“Word Warrior: Richard Durham” Portrays Black Radi...

“Word Warrior: Richard Durham” Portrays Black Radio Pioneer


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Though pioneering journalist Richard Durham (1917-1984) made Chicago his home, the subject of Professor Sonja D. Williams’s “Word Warrior: Richard Durham, Radio and Freedom” offers a portrait of a man who was not contained by geography.

In a recent interview, author Williams said she hadn’t known Durham’s work until the mid-90s when she had a chance to work for the Smithsonian Institute in the National Museum of American History.

At that time, they had a documentary unit for television and radio that looked at various aspects of American history. “Black Radio: Telling It Like It Was” was a series Jacquie Gales Webb created which looked at Black people in radio from its earliest days into the 1990s.

While radio was the more popular medium in the 1930s and 1940s, it was also a segregated medium where “you barely heard Black voices on the air. If you heard them, they were stereotypes: Amos and Andy, Beulah, maids, butlers, comic relief and negative depictions of black life and culture,” Williams said.

Richard Durham’s tenure in radio was unique—he was one of the few Black men writing for the media. Black people were rarely featured in local or national dramatic broadcasts then.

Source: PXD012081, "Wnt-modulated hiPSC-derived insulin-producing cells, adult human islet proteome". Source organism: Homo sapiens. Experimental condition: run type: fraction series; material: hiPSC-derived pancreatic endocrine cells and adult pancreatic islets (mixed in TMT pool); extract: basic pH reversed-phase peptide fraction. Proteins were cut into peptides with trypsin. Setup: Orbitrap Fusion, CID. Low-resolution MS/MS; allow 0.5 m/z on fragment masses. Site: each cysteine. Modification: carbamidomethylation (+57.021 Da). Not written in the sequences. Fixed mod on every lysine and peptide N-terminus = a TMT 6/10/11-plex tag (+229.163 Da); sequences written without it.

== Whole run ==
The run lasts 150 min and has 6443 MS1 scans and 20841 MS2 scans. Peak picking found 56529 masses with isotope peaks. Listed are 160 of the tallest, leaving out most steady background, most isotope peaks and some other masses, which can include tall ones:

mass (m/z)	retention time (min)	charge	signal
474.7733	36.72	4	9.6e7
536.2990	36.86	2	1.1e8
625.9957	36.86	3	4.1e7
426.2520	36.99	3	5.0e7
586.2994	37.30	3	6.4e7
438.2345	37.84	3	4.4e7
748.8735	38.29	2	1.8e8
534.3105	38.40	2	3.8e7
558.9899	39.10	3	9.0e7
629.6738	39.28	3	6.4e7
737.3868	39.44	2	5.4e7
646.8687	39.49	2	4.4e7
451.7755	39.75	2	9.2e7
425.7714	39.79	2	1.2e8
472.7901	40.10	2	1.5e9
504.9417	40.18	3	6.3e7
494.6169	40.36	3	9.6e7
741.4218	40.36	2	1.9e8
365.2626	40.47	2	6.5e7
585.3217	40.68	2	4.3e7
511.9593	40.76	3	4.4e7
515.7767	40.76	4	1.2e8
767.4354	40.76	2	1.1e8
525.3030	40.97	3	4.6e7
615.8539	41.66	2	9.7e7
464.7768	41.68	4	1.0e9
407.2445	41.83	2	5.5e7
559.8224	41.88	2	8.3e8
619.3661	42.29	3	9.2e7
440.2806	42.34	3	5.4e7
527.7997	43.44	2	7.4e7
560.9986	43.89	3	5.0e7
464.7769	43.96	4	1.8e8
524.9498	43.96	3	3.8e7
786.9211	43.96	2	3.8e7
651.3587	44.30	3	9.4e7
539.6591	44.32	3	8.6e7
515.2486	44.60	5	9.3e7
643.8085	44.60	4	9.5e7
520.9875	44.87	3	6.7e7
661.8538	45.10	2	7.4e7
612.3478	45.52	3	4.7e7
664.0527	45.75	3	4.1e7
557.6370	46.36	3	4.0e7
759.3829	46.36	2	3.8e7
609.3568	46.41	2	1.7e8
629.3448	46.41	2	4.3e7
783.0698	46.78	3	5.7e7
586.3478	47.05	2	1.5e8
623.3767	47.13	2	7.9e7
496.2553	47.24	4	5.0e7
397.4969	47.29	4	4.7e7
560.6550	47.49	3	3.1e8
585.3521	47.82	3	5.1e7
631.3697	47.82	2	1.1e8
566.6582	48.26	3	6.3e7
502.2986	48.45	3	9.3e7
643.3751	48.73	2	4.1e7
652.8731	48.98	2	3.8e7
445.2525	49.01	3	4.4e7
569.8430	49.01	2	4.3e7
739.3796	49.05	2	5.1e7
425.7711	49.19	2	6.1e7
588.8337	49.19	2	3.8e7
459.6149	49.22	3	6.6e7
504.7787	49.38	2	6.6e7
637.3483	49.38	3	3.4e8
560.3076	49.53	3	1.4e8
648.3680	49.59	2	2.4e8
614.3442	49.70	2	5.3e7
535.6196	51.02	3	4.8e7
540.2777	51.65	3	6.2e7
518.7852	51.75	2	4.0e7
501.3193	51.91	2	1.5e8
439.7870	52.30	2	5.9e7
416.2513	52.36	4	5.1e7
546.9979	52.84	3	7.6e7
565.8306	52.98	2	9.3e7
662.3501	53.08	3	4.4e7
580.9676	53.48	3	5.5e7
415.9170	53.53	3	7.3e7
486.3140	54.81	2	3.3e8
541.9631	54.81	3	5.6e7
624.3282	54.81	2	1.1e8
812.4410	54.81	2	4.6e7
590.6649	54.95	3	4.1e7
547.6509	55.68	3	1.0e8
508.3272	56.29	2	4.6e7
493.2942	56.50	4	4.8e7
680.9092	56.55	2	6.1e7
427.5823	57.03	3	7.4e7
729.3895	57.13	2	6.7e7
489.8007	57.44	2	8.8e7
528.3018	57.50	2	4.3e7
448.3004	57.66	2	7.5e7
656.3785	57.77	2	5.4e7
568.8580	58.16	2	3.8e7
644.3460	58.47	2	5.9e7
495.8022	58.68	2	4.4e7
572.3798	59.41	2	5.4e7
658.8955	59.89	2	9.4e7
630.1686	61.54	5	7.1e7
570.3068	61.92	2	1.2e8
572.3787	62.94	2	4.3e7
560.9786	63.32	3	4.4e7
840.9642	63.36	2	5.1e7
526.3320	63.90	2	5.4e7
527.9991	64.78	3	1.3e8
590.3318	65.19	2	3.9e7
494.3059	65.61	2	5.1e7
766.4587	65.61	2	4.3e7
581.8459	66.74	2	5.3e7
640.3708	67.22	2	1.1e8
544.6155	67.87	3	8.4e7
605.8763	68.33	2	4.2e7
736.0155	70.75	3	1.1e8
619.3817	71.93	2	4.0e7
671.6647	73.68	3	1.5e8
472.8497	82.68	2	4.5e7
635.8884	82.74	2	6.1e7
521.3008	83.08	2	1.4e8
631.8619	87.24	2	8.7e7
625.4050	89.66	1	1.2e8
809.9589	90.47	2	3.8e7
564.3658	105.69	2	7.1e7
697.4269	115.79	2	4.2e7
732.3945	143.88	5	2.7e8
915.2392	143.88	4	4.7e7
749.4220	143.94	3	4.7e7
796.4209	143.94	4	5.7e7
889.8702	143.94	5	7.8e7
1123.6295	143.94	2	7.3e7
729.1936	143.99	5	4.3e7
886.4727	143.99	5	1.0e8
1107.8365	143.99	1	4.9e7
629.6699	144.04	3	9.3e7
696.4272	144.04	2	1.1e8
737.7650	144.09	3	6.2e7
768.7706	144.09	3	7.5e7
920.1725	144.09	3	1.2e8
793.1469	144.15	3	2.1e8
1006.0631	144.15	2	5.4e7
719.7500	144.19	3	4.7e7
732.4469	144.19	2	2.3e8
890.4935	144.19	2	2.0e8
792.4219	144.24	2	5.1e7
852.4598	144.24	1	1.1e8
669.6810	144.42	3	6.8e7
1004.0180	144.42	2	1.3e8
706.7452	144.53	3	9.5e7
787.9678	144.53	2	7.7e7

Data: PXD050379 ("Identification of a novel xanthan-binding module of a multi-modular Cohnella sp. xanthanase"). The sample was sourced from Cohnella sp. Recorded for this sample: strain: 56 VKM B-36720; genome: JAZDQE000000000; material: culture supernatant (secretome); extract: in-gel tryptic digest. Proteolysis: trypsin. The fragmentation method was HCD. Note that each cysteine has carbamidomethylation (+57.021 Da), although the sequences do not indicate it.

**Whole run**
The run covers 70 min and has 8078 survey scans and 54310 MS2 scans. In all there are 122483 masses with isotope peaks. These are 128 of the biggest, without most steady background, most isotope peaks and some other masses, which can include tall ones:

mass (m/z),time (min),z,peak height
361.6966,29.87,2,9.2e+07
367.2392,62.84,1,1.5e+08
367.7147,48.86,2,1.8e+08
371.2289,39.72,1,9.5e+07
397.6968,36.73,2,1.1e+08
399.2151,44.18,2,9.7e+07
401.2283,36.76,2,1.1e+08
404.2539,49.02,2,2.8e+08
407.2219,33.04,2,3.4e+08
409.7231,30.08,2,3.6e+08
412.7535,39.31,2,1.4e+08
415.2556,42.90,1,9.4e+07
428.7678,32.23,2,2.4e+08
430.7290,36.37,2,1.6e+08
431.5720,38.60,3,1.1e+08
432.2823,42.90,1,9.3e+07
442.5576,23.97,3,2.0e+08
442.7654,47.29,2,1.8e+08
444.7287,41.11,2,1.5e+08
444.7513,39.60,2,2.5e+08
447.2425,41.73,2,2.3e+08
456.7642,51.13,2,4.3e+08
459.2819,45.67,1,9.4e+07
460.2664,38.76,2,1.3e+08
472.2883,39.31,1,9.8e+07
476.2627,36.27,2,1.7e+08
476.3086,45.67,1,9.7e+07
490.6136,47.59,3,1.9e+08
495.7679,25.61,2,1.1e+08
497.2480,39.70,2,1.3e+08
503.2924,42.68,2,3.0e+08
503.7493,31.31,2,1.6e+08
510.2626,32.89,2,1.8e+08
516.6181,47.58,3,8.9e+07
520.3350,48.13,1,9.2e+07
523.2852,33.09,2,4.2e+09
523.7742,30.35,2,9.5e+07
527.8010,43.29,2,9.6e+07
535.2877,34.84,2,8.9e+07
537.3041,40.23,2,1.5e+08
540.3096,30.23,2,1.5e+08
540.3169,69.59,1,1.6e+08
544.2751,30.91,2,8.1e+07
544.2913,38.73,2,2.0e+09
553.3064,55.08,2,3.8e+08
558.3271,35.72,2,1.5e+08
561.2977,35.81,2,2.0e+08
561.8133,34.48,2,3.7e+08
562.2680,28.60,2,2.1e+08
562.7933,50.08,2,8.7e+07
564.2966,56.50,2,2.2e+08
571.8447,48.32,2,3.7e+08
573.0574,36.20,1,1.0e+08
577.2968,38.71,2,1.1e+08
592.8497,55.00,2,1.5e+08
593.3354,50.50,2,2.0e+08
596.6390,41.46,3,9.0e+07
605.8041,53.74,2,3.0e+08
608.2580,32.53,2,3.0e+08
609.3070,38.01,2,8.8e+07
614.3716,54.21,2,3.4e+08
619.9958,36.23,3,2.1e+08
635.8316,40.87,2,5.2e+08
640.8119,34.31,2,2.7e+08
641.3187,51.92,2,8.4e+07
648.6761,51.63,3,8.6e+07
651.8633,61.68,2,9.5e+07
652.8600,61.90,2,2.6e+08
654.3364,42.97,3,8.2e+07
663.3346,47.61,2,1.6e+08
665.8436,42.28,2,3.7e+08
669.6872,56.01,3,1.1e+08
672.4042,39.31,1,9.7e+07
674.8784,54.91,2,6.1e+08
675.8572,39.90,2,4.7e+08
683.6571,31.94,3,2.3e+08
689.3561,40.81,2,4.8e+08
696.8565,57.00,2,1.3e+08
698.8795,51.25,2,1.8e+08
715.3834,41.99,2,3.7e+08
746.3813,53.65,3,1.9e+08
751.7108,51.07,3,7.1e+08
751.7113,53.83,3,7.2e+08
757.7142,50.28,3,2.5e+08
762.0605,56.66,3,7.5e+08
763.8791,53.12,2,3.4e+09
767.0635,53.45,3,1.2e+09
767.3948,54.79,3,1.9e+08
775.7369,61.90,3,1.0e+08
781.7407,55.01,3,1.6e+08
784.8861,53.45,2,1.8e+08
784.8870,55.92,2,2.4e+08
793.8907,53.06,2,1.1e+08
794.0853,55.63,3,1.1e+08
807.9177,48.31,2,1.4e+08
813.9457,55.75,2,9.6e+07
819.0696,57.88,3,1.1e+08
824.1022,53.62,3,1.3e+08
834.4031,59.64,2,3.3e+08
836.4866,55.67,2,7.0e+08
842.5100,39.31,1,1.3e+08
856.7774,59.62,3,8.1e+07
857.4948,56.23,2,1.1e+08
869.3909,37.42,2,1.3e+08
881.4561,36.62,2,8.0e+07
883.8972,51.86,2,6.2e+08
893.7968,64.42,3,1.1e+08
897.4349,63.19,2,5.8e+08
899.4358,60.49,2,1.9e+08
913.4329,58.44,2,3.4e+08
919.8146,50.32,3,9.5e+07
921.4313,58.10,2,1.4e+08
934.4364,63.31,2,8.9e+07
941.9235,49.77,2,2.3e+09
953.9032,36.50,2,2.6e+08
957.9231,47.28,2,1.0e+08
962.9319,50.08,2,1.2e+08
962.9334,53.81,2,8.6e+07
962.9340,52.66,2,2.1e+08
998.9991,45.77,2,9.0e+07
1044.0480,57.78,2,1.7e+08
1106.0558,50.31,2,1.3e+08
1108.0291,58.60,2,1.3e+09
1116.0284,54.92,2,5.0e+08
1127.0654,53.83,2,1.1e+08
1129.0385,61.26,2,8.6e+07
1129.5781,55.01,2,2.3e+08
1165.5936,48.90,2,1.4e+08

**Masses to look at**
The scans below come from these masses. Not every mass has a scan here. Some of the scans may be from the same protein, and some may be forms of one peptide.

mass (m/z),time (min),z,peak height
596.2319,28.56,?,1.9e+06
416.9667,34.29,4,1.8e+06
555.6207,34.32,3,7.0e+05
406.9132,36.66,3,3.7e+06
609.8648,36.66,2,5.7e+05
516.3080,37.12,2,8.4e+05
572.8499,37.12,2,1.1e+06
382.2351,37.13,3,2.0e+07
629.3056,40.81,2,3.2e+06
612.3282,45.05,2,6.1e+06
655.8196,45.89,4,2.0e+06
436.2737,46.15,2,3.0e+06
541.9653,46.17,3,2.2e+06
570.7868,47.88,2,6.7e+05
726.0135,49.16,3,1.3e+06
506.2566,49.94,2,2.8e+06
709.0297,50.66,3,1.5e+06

Claris Davis Durham, Richard Durham’s widow, and author Sonja D. Williams.

The popular series, which aired 1948-1950, featured the stories of Harriett Tubman, Denmark Vesey, Frederick Douglass, Dr. Daniel Hale Williams, Sojourner Truth, Matthew Henson, Charles Caldwell, James Weldon Johnson and others.

Williams found the work amazing. Her initial “trepidation about [her assignment to explore] African American contributions during radio’s ‘theatre of the mind’ heyday of the 1930s and 1940s [vanished]” as she listened and was “struck by [Durham’s] series’ lyricism, dramatic flair and fiery rhetoric.”
Durham was inaugurated into the National Radio Hall of Fame in Chicago, his hometown, where there is also a permanent exhibition, while the Chicago Public Library holds his extensive archives.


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